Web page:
I think about other people who survived far worse, and what they accomplished.  How many Jews left the extermination camps, emigrated, and built new lives for themselves? Successful lives.  How many émigrés from war torn countries have done the same? Leaving everything behind, including family–if they even have anyone left–and settled in foreign lands, started over, and built something new while facing prejudice and social exclusion? Humans are built to survive and even thrive.  It is possible regardless of what studies show.

Think of epigenetics.  Yes, trauma is passed down through generational lines via changes to the genome.  Children and grandchildren of Holocaust survivors tend to be more anxious and suffer from certain health and mental health issues due to genetic changes caused by the extraordinary suffering their forebears experienced in the Holocaust.  This would hold true for other groups that experienced extreme hardship like the Great Depression and civil wars.  My paternal grandmother and grandfather both died by suicide.  My grandfather was a veteran, but his great-grandfather was also a Russian Jew who most likely emigrated due to the social oppression that kept Jews restricted to the Pale of settlement as well as kept them socially and economically restricted.  My grandmother, an anusim, was never able to reconcile her family and ancestral history with her present.  She could not resolve the dissonance and make a choice for herself.  It is hard to overcome a deeply ingrained fear particularly when keeping secrets and lying are the family way even at the expense of one’s own identity and future.

What do we do then when people tell us that certain possibilities are out of reach for us? Do we believe them?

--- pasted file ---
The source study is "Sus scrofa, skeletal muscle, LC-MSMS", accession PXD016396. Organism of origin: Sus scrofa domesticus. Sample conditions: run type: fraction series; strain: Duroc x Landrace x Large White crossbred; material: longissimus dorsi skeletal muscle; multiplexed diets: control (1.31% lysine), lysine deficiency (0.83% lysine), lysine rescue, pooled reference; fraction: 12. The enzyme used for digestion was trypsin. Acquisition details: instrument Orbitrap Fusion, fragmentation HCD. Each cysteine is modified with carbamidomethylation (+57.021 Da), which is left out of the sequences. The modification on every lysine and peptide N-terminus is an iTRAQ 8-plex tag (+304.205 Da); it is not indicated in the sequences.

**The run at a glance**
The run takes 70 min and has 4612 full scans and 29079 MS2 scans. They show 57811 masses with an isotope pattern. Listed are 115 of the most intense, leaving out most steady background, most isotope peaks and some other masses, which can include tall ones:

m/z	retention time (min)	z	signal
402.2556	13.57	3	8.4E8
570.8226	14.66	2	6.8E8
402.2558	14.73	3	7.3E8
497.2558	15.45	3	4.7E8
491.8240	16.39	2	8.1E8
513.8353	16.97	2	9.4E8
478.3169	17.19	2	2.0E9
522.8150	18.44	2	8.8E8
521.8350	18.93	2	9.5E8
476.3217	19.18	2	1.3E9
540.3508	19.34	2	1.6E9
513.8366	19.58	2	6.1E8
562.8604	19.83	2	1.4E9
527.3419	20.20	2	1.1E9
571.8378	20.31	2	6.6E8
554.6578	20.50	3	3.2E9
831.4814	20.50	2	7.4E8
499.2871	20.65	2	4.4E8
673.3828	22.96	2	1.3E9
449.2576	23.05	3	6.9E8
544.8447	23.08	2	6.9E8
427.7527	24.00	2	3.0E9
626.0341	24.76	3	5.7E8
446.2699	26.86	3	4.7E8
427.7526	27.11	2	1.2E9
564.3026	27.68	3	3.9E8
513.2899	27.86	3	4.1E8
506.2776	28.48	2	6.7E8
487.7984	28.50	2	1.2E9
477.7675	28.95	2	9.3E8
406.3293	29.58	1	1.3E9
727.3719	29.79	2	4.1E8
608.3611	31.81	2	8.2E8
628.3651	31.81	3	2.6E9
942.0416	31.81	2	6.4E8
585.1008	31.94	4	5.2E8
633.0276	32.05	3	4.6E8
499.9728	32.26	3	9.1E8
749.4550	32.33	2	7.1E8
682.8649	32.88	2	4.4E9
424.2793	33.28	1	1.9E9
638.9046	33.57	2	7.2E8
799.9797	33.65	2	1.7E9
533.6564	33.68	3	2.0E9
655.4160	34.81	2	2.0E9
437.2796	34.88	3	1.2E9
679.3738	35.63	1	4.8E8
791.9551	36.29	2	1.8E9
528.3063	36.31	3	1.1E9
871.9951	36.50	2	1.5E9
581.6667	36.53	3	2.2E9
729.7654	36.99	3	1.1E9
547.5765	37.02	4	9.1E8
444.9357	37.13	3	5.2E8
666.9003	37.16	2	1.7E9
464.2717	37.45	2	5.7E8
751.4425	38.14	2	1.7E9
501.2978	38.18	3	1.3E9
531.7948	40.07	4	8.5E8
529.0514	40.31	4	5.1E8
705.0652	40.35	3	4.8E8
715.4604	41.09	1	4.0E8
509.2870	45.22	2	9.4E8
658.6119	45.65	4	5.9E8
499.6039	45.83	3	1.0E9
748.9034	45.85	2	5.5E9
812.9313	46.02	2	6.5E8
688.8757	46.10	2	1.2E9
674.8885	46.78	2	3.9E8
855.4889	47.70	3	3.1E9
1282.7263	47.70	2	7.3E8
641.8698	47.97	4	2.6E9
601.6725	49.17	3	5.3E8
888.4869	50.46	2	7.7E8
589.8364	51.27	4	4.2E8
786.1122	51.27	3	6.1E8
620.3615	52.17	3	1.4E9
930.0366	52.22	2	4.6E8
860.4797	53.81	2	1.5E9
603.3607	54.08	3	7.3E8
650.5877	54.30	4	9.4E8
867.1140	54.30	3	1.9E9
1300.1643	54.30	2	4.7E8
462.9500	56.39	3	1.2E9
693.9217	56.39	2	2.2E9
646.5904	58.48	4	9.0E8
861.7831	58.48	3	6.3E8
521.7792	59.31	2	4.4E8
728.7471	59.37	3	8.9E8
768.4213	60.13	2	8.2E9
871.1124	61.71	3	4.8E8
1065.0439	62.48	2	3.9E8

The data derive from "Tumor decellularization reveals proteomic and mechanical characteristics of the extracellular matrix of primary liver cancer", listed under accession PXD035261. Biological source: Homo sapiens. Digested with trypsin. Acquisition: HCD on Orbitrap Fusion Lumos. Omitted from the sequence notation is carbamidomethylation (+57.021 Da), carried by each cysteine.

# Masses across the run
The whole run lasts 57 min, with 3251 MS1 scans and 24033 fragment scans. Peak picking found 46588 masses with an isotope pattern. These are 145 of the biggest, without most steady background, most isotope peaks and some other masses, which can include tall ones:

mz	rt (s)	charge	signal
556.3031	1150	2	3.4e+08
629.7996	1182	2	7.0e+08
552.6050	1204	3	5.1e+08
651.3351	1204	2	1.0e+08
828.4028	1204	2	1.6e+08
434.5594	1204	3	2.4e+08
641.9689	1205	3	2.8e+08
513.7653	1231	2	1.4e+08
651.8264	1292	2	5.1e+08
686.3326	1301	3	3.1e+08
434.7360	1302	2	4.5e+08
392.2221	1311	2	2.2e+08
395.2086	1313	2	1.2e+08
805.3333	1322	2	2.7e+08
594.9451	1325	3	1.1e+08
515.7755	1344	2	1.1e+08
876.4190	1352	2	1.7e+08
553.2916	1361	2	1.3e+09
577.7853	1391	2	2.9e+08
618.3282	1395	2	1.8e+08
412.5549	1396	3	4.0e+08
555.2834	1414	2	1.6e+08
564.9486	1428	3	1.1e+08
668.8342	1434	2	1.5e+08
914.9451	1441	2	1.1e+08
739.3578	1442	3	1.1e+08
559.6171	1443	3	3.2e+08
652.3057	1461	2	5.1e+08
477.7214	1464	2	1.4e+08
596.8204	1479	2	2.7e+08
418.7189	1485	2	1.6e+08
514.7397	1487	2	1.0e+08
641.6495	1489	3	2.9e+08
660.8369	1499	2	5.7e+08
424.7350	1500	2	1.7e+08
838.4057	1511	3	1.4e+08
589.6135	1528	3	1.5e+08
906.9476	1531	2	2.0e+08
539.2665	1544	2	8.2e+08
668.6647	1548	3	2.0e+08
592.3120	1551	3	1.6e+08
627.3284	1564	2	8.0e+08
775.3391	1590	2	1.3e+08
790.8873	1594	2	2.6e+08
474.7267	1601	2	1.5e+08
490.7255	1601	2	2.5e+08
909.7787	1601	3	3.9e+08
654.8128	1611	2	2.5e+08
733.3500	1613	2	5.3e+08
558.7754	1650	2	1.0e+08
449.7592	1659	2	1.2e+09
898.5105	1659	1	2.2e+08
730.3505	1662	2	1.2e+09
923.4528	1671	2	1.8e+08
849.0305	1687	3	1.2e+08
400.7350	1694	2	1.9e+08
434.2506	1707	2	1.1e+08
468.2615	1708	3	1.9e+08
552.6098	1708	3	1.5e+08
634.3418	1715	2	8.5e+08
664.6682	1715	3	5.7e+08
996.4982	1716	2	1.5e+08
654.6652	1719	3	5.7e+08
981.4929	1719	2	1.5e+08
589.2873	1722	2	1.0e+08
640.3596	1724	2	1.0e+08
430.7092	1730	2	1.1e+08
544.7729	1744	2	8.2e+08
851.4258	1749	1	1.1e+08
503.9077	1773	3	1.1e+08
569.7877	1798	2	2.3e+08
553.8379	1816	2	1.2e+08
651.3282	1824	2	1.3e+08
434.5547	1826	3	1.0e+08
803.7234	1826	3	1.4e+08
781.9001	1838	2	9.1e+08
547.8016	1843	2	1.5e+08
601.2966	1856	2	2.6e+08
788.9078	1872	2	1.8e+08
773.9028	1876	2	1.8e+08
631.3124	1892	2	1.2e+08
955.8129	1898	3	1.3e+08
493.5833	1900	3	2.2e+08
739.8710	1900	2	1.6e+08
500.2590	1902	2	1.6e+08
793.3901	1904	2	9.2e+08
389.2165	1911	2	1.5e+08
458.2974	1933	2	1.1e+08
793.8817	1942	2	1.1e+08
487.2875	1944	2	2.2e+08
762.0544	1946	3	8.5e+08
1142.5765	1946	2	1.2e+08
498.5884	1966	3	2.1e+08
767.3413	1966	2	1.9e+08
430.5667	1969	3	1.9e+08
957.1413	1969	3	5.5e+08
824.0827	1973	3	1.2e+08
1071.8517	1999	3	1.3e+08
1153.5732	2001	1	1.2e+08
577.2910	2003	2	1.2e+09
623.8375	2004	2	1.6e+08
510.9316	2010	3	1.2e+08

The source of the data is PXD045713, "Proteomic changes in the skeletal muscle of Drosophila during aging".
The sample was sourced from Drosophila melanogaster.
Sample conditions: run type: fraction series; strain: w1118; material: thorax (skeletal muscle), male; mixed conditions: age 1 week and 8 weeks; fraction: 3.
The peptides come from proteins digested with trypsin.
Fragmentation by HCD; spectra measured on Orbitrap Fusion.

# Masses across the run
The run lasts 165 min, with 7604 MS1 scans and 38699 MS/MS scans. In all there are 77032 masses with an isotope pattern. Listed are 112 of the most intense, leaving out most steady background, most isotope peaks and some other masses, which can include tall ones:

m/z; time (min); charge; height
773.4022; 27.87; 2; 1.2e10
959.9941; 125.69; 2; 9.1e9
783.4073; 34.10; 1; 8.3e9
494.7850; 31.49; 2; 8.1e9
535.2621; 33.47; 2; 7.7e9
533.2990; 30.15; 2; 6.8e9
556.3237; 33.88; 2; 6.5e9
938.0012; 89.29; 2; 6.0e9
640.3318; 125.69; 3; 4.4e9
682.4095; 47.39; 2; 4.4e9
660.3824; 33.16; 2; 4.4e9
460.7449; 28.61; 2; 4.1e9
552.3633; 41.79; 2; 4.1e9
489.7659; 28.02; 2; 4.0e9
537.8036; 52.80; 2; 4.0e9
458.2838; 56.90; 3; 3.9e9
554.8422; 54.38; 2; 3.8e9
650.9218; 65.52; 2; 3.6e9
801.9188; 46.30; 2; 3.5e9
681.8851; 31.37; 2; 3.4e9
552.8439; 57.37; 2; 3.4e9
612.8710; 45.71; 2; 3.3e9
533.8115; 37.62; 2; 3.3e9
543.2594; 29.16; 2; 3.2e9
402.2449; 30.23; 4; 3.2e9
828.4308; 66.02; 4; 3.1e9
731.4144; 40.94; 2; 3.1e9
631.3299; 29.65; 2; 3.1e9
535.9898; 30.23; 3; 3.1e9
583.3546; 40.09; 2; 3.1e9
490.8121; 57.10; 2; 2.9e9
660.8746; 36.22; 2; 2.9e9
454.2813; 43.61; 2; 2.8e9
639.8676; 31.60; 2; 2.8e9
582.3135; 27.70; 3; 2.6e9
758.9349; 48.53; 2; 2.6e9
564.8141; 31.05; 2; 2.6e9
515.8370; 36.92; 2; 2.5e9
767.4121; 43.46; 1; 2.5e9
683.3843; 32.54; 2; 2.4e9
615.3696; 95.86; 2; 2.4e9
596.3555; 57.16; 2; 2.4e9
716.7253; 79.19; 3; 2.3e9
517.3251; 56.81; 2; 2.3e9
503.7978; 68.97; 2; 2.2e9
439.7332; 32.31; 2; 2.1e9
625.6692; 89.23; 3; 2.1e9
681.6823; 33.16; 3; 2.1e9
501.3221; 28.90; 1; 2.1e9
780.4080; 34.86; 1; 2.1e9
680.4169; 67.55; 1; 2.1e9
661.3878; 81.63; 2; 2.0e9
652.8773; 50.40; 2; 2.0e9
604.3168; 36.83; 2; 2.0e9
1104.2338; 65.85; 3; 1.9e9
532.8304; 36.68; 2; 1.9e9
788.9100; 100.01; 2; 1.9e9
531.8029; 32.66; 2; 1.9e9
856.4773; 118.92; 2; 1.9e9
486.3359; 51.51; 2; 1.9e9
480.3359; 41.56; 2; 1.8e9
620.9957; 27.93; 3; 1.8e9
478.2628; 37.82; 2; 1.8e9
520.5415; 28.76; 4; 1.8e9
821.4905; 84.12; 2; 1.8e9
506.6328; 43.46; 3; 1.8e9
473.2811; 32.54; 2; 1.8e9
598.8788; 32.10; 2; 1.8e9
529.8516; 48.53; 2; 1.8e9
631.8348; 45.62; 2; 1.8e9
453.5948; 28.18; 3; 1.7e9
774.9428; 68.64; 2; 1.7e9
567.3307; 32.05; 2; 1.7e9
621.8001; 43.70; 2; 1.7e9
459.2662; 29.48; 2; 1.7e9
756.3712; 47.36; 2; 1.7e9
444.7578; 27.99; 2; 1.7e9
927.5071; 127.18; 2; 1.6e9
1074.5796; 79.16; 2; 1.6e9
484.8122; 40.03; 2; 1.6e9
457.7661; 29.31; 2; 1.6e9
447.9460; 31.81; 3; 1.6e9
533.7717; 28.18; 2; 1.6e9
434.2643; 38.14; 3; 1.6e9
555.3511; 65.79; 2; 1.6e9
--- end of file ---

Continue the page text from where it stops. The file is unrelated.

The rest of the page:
Nope.  We do not.

Perhaps it’s cliché or stupid, but I’ve come to believe that we are often able to achieve that which we want when we decide that we can.  When we begin to imagine it.  When we find our inner contrarian and make a decision to succeed no matter what anyone else says even while they’re quoting studies about what should be possible for ‘someone like us’.

“Psychologists tell us that by the time we’re in our mid-30s, our identity or personality will be completely formed. This means that for those of us over 35, we have memorized a select set of behaviors, attitudes, beliefs, emotional reactions, habits, skills, associative memories, conditioned responses, and perceptions that are now subconsciously programmed within us. Those programs are running us, because the body has become the mind. This means that we will think the same thoughts, feel the same feelings, react in identical ways, behave in the same manner, believe the same dogmas, and perceive reality the same ways. About 95 percent of who we are by midlife1 is a series of subconscious programs that have become automatic—driving a car, brushing our teeth, overeating when we’re stressed, worrying about our future, judging our friends, complaining about our lives, blaming our parents, not believing in ourselves, and insisting on being chronically unhappy, just to name a few.”
― Joe Dispenza, Breaking the Habit of Being Yourself: How to Lose Your Mind and Create a New One

This is interesting, isn’t it? So is this.

“Reason this: When you think from your past memories, you can only create past experiences. As all of the “knowns” in your life cause your brain to think and feel in familiar ways, thus creating knowable outcomes, you continually reaffirm your life as you know it. And since your brain is equal to your environment, then each morning, your senses plug you into the same reality and initiate the same stream of consciousness.”
 Joe Dispenza, Breaking the Habit of Being Yourself: How to Lose Your Mind and Create a New One

I’ve said it before.  The brain lives in the future based upon what it knows from the past.  I am the poster child for this phenomenon.  My family, my grandmother and grandfather, lived and died by this phenomenon.  What can we do about this? Oh, so much.

“Change as a Choice, Instead of a Reaction”

I, therefore, carefully make one suggestion.  What is one small thing that you could imagine changing? You don’t have to change it in real time.  Just in your mind.  You cannot make a meaningful change in your life, if you can’t imagine it first.

I’ll go first.  I have a habit of letting my mind run away with me.  It happens when I’ve done too much in a day or after I’ve had a migraine.  Suddenly, the script starts.  A film plays in my mind in which I’m all alone in my life.  I feel lonely and overwhelmed but stoic and contrarian about the situation at the same time.  Sort of like this:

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It won’t last long.  I’ll eventually end up crying alone in my room mumbling to myself: